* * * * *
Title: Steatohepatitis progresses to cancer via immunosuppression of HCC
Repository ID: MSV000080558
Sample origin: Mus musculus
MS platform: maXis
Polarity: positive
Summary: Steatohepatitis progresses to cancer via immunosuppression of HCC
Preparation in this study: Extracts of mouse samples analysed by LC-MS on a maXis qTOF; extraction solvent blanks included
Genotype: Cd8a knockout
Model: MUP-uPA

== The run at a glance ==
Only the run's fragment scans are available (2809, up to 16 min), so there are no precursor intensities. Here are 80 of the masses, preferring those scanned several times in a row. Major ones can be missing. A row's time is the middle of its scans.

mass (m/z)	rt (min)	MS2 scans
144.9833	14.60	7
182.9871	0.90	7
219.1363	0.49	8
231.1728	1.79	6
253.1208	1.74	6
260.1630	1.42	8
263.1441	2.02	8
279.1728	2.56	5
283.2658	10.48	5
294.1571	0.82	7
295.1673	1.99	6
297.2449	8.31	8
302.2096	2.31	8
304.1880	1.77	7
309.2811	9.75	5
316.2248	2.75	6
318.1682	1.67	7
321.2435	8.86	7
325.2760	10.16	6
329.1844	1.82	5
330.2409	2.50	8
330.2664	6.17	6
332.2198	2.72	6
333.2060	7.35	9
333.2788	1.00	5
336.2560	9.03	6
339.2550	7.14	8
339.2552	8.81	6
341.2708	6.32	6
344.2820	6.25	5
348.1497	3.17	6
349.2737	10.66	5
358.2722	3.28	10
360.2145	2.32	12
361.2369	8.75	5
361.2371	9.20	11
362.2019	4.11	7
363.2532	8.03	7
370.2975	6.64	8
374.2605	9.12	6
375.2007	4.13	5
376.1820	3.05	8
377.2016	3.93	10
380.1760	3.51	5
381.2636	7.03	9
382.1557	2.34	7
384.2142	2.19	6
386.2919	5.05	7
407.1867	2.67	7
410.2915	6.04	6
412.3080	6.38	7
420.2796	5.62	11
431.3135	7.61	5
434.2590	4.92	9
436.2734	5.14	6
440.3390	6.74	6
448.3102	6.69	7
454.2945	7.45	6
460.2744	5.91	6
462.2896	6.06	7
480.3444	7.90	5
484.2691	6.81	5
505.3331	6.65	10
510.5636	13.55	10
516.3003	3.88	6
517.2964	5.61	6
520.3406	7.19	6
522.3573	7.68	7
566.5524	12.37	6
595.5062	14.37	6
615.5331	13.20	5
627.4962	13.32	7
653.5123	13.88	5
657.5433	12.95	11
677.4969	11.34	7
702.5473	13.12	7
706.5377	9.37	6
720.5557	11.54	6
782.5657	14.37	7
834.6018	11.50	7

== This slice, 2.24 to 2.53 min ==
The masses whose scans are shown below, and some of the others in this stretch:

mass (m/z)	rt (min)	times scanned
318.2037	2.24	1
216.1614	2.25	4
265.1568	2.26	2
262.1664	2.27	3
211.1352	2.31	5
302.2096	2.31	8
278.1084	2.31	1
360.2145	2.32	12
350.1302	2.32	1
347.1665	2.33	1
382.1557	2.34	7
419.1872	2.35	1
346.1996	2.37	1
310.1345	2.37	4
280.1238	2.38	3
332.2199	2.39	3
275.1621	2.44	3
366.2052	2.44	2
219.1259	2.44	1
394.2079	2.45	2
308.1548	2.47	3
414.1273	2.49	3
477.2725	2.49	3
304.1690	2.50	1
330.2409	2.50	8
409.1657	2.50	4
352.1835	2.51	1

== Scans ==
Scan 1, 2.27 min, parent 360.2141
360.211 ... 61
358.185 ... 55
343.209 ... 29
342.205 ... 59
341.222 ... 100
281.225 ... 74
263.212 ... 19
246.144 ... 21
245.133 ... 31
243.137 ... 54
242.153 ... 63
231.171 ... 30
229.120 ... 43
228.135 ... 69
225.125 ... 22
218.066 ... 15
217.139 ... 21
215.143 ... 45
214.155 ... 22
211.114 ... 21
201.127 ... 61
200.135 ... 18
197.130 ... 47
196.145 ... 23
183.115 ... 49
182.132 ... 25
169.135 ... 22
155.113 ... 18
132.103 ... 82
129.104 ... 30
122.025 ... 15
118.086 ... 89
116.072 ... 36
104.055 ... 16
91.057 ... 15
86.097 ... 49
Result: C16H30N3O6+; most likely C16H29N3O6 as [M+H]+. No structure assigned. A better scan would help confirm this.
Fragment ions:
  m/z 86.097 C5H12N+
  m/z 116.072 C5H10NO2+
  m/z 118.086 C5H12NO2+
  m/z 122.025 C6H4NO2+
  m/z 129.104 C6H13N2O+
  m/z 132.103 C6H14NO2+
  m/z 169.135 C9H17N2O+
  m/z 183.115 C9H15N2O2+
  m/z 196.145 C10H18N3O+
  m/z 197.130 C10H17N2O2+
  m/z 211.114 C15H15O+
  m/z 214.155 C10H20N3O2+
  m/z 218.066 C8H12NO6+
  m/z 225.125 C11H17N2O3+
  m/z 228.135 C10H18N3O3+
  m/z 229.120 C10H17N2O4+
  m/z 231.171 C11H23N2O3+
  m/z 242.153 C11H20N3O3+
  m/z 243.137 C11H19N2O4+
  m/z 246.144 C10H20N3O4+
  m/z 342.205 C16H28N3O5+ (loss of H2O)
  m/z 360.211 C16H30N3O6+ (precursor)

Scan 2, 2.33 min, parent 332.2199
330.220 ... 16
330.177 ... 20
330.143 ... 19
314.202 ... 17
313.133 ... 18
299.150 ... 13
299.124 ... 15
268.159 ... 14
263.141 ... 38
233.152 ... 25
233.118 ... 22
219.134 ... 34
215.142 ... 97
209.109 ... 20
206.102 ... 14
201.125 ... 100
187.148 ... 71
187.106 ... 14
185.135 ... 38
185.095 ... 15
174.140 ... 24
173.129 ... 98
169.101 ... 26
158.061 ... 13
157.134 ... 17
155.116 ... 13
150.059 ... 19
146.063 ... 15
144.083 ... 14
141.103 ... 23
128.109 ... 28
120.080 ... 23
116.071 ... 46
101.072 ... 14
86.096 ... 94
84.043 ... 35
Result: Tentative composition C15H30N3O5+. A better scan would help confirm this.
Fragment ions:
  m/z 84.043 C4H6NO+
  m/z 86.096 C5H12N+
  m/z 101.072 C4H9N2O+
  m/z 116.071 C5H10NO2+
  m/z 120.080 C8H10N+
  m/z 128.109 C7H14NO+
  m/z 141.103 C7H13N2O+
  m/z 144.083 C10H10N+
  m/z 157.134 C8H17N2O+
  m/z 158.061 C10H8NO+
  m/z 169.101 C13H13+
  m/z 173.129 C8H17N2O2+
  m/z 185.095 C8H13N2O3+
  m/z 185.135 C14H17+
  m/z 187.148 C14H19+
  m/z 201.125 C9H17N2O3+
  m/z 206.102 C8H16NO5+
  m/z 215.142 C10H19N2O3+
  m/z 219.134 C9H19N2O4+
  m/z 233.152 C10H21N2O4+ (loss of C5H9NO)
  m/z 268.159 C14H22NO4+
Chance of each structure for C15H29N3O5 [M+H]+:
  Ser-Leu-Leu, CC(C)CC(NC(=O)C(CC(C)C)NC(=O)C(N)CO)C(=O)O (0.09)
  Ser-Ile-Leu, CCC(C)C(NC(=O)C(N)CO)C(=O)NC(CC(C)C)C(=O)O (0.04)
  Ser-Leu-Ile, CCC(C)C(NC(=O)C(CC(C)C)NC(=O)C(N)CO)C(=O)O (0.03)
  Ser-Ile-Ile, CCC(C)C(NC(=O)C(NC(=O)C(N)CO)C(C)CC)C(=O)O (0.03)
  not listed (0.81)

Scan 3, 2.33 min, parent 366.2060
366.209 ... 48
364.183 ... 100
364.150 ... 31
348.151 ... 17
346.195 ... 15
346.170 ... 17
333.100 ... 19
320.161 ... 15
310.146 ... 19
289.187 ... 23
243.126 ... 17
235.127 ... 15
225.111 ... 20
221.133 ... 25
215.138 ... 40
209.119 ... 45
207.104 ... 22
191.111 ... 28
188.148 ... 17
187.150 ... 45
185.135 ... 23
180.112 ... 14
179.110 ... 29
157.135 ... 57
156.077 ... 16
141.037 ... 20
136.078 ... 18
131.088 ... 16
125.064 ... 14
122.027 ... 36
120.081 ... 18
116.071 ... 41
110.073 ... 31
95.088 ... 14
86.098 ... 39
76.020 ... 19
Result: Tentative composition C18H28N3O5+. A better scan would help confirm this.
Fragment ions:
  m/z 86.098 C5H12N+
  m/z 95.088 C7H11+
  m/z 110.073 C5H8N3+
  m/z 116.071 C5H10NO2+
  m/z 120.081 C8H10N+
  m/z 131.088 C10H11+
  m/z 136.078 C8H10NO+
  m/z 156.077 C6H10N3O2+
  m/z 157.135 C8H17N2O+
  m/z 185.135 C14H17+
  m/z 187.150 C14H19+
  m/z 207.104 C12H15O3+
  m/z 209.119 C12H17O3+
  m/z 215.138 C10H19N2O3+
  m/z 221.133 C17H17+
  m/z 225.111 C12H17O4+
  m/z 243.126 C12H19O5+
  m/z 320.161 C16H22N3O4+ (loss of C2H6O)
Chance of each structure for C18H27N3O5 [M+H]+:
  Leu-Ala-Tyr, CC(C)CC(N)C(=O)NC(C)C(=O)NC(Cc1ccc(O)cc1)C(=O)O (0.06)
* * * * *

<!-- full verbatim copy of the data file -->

Title: Steatohepatitis progresses to cancer via immunosuppression of HCC
Repository ID: MSV000080558
Sample origin: Mus musculus
MS platform: maXis
Polarity: positive
Summary: Steatohepatitis progresses to cancer via immunosuppression of HCC
Preparation in this study: Extracts of mouse samples analysed by LC-MS on a maXis qTOF; extraction solvent blanks included
Genotype: Cd8a knockout
Model: MUP-uPA

== The run at a glance ==
Only the run's fragment scans are available (2809, up to 16 min), so there are no precursor intensities. Here are 80 of the masses, preferring those scanned several times in a row. Major ones can be missing. A row's time is the middle of its scans.

mass (m/z)	rt (min)	MS2 scans
144.9833	14.60	7
182.9871	0.90	7
219.1363	0.49	8
231.1728	1.79	6
253.1208	1.74	6
260.1630	1.42	8
263.1441	2.02	8
279.1728	2.56	5
283.2658	10.48	5
294.1571	0.82	7
295.1673	1.99	6
297.2449	8.31	8
302.2096	2.31	8
304.1880	1.77	7
309.2811	9.75	5
316.2248	2.75	6
318.1682	1.67	7
321.2435	8.86	7
325.2760	10.16	6
329.1844	1.82	5
330.2409	2.50	8
330.2664	6.17	6
332.2198	2.72	6
333.2060	7.35	9
333.2788	1.00	5
336.2560	9.03	6
339.2550	7.14	8
339.2552	8.81	6
341.2708	6.32	6
344.2820	6.25	5
348.1497	3.17	6
349.2737	10.66	5
358.2722	3.28	10
360.2145	2.32	12
361.2369	8.75	5
361.2371	9.20	11
362.2019	4.11	7
363.2532	8.03	7
370.2975	6.64	8
374.2605	9.12	6
375.2007	4.13	5
376.1820	3.05	8
377.2016	3.93	10
380.1760	3.51	5
381.2636	7.03	9
382.1557	2.34	7
384.2142	2.19	6
386.2919	5.05	7
407.1867	2.67	7
410.2915	6.04	6
412.3080	6.38	7
420.2796	5.62	11
431.3135	7.61	5
434.2590	4.92	9
436.2734	5.14	6
440.3390	6.74	6
448.3102	6.69	7
454.2945	7.45	6
460.2744	5.91	6
462.2896	6.06	7
480.3444	7.90	5
484.2691	6.81	5
505.3331	6.65	10
510.5636	13.55	10
516.3003	3.88	6
517.2964	5.61	6
520.3406	7.19	6
522.3573	7.68	7
566.5524	12.37	6
595.5062	14.37	6
615.5331	13.20	5
627.4962	13.32	7
653.5123	13.88	5
657.5433	12.95	11
677.4969	11.34	7
702.5473	13.12	7
706.5377	9.37	6
720.5557	11.54	6
782.5657	14.37	7
834.6018	11.50	7

== This slice, 2.24 to 2.53 min ==
The masses whose scans are shown below, and some of the others in this stretch:

mass (m/z)	rt (min)	times scanned
318.2037	2.24	1
216.1614	2.25	4
265.1568	2.26	2
262.1664	2.27	3
211.1352	2.31	5
302.2096	2.31	8
278.1084	2.31	1
360.2145	2.32	12
350.1302	2.32	1
347.1665	2.33	1
382.1557	2.34	7
419.1872	2.35	1
346.1996	2.37	1
310.1345	2.37	4
280.1238	2.38	3
332.2199	2.39	3
275.1621	2.44	3
366.2052	2.44	2
219.1259	2.44	1
394.2079	2.45	2
308.1548	2.47	3
414.1273	2.49	3
477.2725	2.49	3
304.1690	2.50	1
330.2409	2.50	8
409.1657	2.50	4
352.1835	2.51	1

== Scans ==
Scan 1, 2.27 min, parent 360.2141
360.211 ... 61
358.185 ... 55
343.209 ... 29
342.205 ... 59
341.222 ... 100
281.225 ... 74
263.212 ... 19
246.144 ... 21
245.133 ... 31
243.137 ... 54
242.153 ... 63
231.171 ... 30
229.120 ... 43
228.135 ... 69
225.125 ... 22
218.066 ... 15
217.139 ... 21
215.143 ... 45
214.155 ... 22
211.114 ... 21
201.127 ... 61
200.135 ... 18
197.130 ... 47
196.145 ... 23
183.115 ... 49
182.132 ... 25
169.135 ... 22
155.113 ... 18
132.103 ... 82
129.104 ... 30
122.025 ... 15
118.086 ... 89
116.072 ... 36
104.055 ... 16
91.057 ... 15
86.097 ... 49
Result: C16H30N3O6+; most likely C16H29N3O6 as [M+H]+. No structure assigned. A better scan would help confirm this.
Fragment ions:
  m/z 86.097 C5H12N+
  m/z 116.072 C5H10NO2+
  m/z 118.086 C5H12NO2+
  m/z 122.025 C6H4NO2+
  m/z 129.104 C6H13N2O+
  m/z 132.103 C6H14NO2+
  m/z 169.135 C9H17N2O+
  m/z 183.115 C9H15N2O2+
  m/z 196.145 C10H18N3O+
  m/z 197.130 C10H17N2O2+
  m/z 211.114 C15H15O+
  m/z 214.155 C10H20N3O2+
  m/z 218.066 C8H12NO6+
  m/z 225.125 C11H17N2O3+
  m/z 228.135 C10H18N3O3+
  m/z 229.120 C10H17N2O4+
  m/z 231.171 C11H23N2O3+
  m/z 242.153 C11H20N3O3+
  m/z 243.137 C11H19N2O4+
  m/z 246.144 C10H20N3O4+
  m/z 342.205 C16H28N3O5+ (loss of H2O)
  m/z 360.211 C16H30N3O6+ (precursor)

Scan 2, 2.33 min, parent 332.2199
330.220 ... 16
330.177 ... 20
330.143 ... 19
314.202 ... 17
313.133 ... 18
299.150 ... 13
299.124 ... 15
268.159 ... 14
263.141 ... 38
233.152 ... 25
233.118 ... 22
219.134 ... 34
215.142 ... 97
209.109 ... 20
206.102 ... 14
201.125 ... 100
187.148 ... 71
187.106 ... 14
185.135 ... 38
185.095 ... 15
174.140 ... 24
173.129 ... 98
169.101 ... 26
158.061 ... 13
157.134 ... 17
155.116 ... 13
150.059 ... 19
146.063 ... 15
144.083 ... 14
141.103 ... 23
128.109 ... 28
120.080 ... 23
116.071 ... 46
101.072 ... 14
86.096 ... 94
84.043 ... 35
Result: Tentative composition C15H30N3O5+. A better scan would help confirm this.
Fragment ions:
  m/z 84.043 C4H6NO+
  m/z 86.096 C5H12N+
  m/z 101.072 C4H9N2O+
  m/z 116.071 C5H10NO2+
  m/z 120.080 C8H10N+
  m/z 128.109 C7H14NO+
  m/z 141.103 C7H13N2O+
  m/z 144.083 C10H10N+
  m/z 157.134 C8H17N2O+
  m/z 158.061 C10H8NO+
  m/z 169.101 C13H13+
  m/z 173.129 C8H17N2O2+
  m/z 185.095 C8H13N2O3+
  m/z 185.135 C14H17+
  m/z 187.148 C14H19+
  m/z 201.125 C9H17N2O3+
  m/z 206.102 C8H16NO5+
  m/z 215.142 C10H19N2O3+
  m/z 219.134 C9H19N2O4+
  m/z 233.152 C10H21N2O4+ (loss of C5H9NO)
  m/z 268.159 C14H22NO4+
Chance of each structure for C15H29N3O5 [M+H]+:
  Ser-Leu-Leu, CC(C)CC(NC(=O)C(CC(C)C)NC(=O)C(N)CO)C(=O)O (0.09)
  Ser-Ile-Leu, CCC(C)C(NC(=O)C(N)CO)C(=O)NC(CC(C)C)C(=O)O (0.04)
  Ser-Leu-Ile, CCC(C)C(NC(=O)C(CC(C)C)NC(=O)C(N)CO)C(=O)O (0.03)
  Ser-Ile-Ile, CCC(C)C(NC(=O)C(NC(=O)C(N)CO)C(C)CC)C(=O)O (0.03)
  not listed (0.81)

Scan 3, 2.33 min, parent 366.2060
366.209 ... 48
364.183 ... 100
364.150 ... 31
348.151 ... 17
346.195 ... 15
346.170 ... 17
333.100 ... 19
320.161 ... 15
310.146 ... 19
289.187 ... 23
243.126 ... 17
235.127 ... 15
225.111 ... 20
221.133 ... 25
215.138 ... 40
209.119 ... 45
207.104 ... 22
191.111 ... 28
188.148 ... 17
187.150 ... 45
185.135 ... 23
180.112 ... 14
179.110 ... 29
157.135 ... 57
156.077 ... 16
141.037 ... 20
136.078 ... 18
131.088 ... 16
125.064 ... 14
122.027 ... 36
120.081 ... 18
116.071 ... 41
110.073 ... 31
95.088 ... 14
86.098 ... 39
76.020 ... 19
Result: Tentative composition C18H28N3O5+. A better scan would help confirm this.
Fragment ions:
  m/z 86.098 C5H12N+
  m/z 95.088 C7H11+
  m/z 110.073 C5H8N3+
  m/z 116.071 C5H10NO2+
  m/z 120.081 C8H10N+
  m/z 131.088 C10H11+
  m/z 136.078 C8H10NO+
  m/z 156.077 C6H10N3O2+
  m/z 157.135 C8H17N2O+
  m/z 185.135 C14H17+
  m/z 187.150 C14H19+
  m/z 207.104 C12H15O3+
  m/z 209.119 C12H17O3+
  m/z 215.138 C10H19N2O3+
  m/z 221.133 C17H17+
  m/z 225.111 C12H17O4+
  m/z 243.126 C12H19O5+
  m/z 320.161 C16H22N3O4+ (loss of C2H6O)
Chance of each structure for C18H27N3O5 [M+H]+:
  Leu-Ala-Tyr, CC(C)CC(N)C(=O)NC(C)C(=O)NC(Cc1ccc(O)cc1)C(=O)O (0.06)